Pentagon weighs response to Flynn working on behalf of Turkish interests without U.S. permission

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He lied about working for Turkey.  Now the Pentagon might take away his pension:

President Trump’s ousted national security adviser did not seek permission from the U.S. government to work as a paid foreign agent for Turkish interests, U.S. defense officials said, raising the possibility that the Pentagon could dock the retirement pay of Michael T. Flynn.

Navy Capt. Jeff Davis, a Pentagon spokesman, said that the Defense Department is reviewing the issue. It arose after Flynn, a retired Army lieutenant general, registered retroactively this month with the Justice Department as a foreign agent for work that his company, Flynn Intel Group, carried out on behalf of Inovo BV, a Netherlands-based company. It is owned by Ekim Alptekin, a Turkish businessman who is not a part of the Turkish government, but has links to it.

The Inovo assignment centered on researching Fethullah Gulen, a Turkish cleric whom Ankara blames for fomenting a coup attempt last summer and wants extradited from the United States, where he has lived in exile for years. That led Flynn’s company to conclude that the work “could be construed to have principally benefited the Republic of Turkey,” according to a letter sent by Flynn’s attorney, Robert K. Kelner, to the Justice Department, along with the filing.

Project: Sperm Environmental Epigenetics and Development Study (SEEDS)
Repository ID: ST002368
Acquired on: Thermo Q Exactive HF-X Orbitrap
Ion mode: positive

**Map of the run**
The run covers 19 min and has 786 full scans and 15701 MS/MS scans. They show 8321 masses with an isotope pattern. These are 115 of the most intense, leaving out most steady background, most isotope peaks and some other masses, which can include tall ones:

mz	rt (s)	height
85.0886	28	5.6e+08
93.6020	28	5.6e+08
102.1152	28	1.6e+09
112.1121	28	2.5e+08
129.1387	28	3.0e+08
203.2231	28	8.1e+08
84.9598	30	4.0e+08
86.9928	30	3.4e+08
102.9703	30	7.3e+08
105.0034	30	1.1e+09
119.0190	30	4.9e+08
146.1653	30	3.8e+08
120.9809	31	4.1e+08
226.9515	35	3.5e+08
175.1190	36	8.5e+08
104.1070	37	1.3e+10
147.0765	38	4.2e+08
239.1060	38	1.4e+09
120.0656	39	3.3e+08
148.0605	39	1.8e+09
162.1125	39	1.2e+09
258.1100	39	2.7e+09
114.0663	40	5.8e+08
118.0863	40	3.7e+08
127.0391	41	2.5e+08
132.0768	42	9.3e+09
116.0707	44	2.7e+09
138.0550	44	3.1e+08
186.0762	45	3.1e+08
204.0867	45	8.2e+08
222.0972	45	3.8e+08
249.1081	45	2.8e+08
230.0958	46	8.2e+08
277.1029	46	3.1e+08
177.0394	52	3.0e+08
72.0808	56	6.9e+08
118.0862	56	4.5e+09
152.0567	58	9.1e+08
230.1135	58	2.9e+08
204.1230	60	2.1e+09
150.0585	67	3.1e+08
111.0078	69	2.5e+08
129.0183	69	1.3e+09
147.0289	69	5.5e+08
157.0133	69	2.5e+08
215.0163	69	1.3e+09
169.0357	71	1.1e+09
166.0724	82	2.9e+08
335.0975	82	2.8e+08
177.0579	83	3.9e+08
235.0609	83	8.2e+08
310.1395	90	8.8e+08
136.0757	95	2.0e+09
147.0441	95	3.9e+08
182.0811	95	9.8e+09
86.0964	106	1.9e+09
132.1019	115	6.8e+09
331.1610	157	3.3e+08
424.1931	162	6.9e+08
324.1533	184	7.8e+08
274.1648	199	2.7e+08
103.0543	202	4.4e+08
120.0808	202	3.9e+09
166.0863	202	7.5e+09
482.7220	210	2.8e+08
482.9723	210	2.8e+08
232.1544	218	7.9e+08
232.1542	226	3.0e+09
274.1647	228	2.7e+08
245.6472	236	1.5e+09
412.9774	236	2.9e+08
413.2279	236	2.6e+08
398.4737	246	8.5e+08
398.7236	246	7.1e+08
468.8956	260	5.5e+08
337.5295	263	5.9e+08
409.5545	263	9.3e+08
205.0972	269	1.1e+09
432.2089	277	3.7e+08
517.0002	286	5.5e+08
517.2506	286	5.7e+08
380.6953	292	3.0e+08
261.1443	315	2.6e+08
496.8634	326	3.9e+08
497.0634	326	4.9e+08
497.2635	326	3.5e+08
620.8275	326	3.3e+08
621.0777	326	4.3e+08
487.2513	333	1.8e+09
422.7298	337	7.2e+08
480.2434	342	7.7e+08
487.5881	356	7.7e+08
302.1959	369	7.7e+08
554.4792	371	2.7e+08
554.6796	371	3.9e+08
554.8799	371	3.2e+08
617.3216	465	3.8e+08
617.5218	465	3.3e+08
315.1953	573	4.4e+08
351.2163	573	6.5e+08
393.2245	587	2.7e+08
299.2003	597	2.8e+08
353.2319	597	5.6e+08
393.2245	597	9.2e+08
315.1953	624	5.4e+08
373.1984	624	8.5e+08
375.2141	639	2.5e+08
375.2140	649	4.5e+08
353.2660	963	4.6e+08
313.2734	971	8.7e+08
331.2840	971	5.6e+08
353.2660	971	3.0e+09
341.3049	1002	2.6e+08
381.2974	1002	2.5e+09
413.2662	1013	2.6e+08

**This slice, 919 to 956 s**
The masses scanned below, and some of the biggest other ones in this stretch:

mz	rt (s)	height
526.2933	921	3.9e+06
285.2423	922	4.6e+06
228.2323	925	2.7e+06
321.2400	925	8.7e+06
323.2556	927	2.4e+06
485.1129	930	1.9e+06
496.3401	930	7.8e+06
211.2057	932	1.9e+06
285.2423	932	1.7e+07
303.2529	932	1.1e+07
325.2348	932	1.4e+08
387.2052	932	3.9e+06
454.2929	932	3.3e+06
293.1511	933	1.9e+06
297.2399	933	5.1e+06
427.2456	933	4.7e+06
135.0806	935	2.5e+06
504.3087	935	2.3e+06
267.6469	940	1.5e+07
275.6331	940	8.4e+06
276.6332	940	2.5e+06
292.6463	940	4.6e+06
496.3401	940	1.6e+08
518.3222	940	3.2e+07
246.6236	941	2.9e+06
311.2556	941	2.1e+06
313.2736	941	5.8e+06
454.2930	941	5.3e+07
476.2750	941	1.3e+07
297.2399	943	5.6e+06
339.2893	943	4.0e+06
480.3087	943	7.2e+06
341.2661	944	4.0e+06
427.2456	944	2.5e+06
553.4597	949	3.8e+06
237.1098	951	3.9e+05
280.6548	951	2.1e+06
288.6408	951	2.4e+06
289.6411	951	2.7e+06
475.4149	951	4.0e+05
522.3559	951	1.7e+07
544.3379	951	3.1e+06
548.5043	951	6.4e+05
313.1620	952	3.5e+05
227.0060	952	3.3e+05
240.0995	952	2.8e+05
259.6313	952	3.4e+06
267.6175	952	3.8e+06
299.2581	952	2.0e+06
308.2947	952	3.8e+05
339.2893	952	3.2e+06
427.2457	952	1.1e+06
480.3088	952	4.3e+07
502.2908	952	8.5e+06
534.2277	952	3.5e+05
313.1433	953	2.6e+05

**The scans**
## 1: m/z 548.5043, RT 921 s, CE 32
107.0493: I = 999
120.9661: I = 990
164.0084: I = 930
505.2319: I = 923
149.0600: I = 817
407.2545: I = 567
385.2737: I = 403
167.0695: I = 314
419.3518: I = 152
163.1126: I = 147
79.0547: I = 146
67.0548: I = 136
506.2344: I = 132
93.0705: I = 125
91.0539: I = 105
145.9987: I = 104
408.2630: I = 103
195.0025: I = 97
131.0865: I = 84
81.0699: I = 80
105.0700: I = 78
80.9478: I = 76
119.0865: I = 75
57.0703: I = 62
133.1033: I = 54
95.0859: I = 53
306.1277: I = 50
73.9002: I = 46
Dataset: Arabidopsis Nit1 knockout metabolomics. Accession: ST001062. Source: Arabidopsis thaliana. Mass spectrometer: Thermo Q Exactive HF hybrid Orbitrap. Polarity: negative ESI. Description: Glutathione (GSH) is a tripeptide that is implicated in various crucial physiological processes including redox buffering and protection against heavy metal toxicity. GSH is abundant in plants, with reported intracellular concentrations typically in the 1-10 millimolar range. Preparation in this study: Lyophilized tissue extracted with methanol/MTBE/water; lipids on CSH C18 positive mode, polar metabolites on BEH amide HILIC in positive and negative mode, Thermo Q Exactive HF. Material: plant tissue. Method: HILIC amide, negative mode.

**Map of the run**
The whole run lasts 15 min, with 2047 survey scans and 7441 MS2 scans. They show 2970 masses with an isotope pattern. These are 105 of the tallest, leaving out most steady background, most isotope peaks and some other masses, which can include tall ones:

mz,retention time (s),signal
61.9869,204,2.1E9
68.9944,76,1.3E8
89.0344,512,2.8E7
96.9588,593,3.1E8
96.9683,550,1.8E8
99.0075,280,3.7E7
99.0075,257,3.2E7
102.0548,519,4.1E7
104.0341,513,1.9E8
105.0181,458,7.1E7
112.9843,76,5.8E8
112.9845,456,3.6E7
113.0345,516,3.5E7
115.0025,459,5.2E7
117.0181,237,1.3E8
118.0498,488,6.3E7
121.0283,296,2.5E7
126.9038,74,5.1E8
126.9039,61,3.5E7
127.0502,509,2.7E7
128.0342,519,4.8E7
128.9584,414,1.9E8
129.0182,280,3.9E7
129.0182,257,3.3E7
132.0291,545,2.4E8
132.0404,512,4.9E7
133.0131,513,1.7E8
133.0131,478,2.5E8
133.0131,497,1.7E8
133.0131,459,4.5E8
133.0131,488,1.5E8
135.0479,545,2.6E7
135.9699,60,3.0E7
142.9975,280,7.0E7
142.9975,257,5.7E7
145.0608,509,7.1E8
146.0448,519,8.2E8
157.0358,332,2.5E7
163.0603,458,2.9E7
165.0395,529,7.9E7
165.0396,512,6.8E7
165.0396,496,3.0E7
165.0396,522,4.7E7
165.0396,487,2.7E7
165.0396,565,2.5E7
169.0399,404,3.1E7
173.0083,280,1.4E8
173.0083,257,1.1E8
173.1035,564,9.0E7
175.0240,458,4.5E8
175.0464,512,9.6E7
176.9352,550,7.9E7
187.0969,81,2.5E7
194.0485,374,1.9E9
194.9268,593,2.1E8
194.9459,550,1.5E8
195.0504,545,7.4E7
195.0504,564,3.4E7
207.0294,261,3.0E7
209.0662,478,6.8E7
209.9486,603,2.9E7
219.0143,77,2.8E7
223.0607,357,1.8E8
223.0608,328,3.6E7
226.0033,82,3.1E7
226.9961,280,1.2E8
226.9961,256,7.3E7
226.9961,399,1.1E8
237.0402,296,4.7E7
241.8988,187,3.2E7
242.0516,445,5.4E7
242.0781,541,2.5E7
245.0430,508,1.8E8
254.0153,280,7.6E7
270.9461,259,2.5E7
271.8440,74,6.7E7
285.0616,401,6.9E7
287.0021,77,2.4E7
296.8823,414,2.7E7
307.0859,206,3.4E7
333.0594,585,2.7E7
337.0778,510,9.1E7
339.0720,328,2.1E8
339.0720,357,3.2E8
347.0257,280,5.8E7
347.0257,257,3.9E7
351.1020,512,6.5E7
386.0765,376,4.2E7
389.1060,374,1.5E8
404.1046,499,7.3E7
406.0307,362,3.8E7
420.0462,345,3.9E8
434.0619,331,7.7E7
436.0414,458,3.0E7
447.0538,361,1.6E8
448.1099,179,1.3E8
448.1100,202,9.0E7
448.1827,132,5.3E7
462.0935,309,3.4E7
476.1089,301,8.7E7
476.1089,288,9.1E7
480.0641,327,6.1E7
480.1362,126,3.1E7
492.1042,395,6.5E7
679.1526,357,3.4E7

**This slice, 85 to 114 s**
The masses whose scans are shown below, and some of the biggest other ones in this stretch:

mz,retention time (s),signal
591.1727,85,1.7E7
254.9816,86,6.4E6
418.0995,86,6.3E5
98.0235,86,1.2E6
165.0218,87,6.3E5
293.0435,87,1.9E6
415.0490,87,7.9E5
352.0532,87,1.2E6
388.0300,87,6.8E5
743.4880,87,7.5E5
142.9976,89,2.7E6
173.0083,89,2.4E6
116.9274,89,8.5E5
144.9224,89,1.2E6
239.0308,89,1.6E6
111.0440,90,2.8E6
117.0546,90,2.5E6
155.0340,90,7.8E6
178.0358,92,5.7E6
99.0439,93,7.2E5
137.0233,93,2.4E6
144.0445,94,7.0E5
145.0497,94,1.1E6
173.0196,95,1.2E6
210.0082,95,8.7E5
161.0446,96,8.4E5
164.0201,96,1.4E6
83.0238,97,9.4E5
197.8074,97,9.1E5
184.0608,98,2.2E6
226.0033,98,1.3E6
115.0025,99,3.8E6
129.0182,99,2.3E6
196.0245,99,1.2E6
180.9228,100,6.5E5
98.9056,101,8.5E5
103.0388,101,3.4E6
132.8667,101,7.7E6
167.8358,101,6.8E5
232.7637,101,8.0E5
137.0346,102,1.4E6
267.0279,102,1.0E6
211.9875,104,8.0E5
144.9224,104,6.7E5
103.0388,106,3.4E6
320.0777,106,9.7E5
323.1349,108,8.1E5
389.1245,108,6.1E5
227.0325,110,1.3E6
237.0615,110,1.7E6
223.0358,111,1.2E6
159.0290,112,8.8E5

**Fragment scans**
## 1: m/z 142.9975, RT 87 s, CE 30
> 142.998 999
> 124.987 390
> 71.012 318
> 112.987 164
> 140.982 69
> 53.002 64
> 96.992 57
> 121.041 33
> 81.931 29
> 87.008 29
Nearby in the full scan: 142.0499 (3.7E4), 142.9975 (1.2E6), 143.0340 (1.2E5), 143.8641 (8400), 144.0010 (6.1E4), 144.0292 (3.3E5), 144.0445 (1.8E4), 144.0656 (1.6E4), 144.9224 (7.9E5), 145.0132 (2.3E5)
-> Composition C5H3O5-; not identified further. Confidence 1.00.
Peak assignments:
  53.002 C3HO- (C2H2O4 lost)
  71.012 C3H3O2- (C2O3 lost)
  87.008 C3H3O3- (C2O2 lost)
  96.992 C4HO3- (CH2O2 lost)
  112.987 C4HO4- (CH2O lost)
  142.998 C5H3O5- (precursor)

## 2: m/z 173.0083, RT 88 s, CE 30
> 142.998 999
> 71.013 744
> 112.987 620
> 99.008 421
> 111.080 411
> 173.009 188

Flynn filed the foreign agent paperwork March 7, about three weeks after being removed as national security adviser after revelations that he misled Vice President Pence about the nature of his communications with the Russian ambassador to the United States.

Flynn’s company previously disclosed its role in lobbying for Inovo BV, but did not file any paperwork as a foreign agent for Turkey because it had concluded that its client was a foreign corporation, rather than a foreign government. It changed course and filed as a foreign agent to “eliminate any doubt” about the issue, Kelner wrote. Individuals who represent foreign governments must register with the Justice Department under the Foreign Agents Registration Act.

You can read the rest at the Washington Post.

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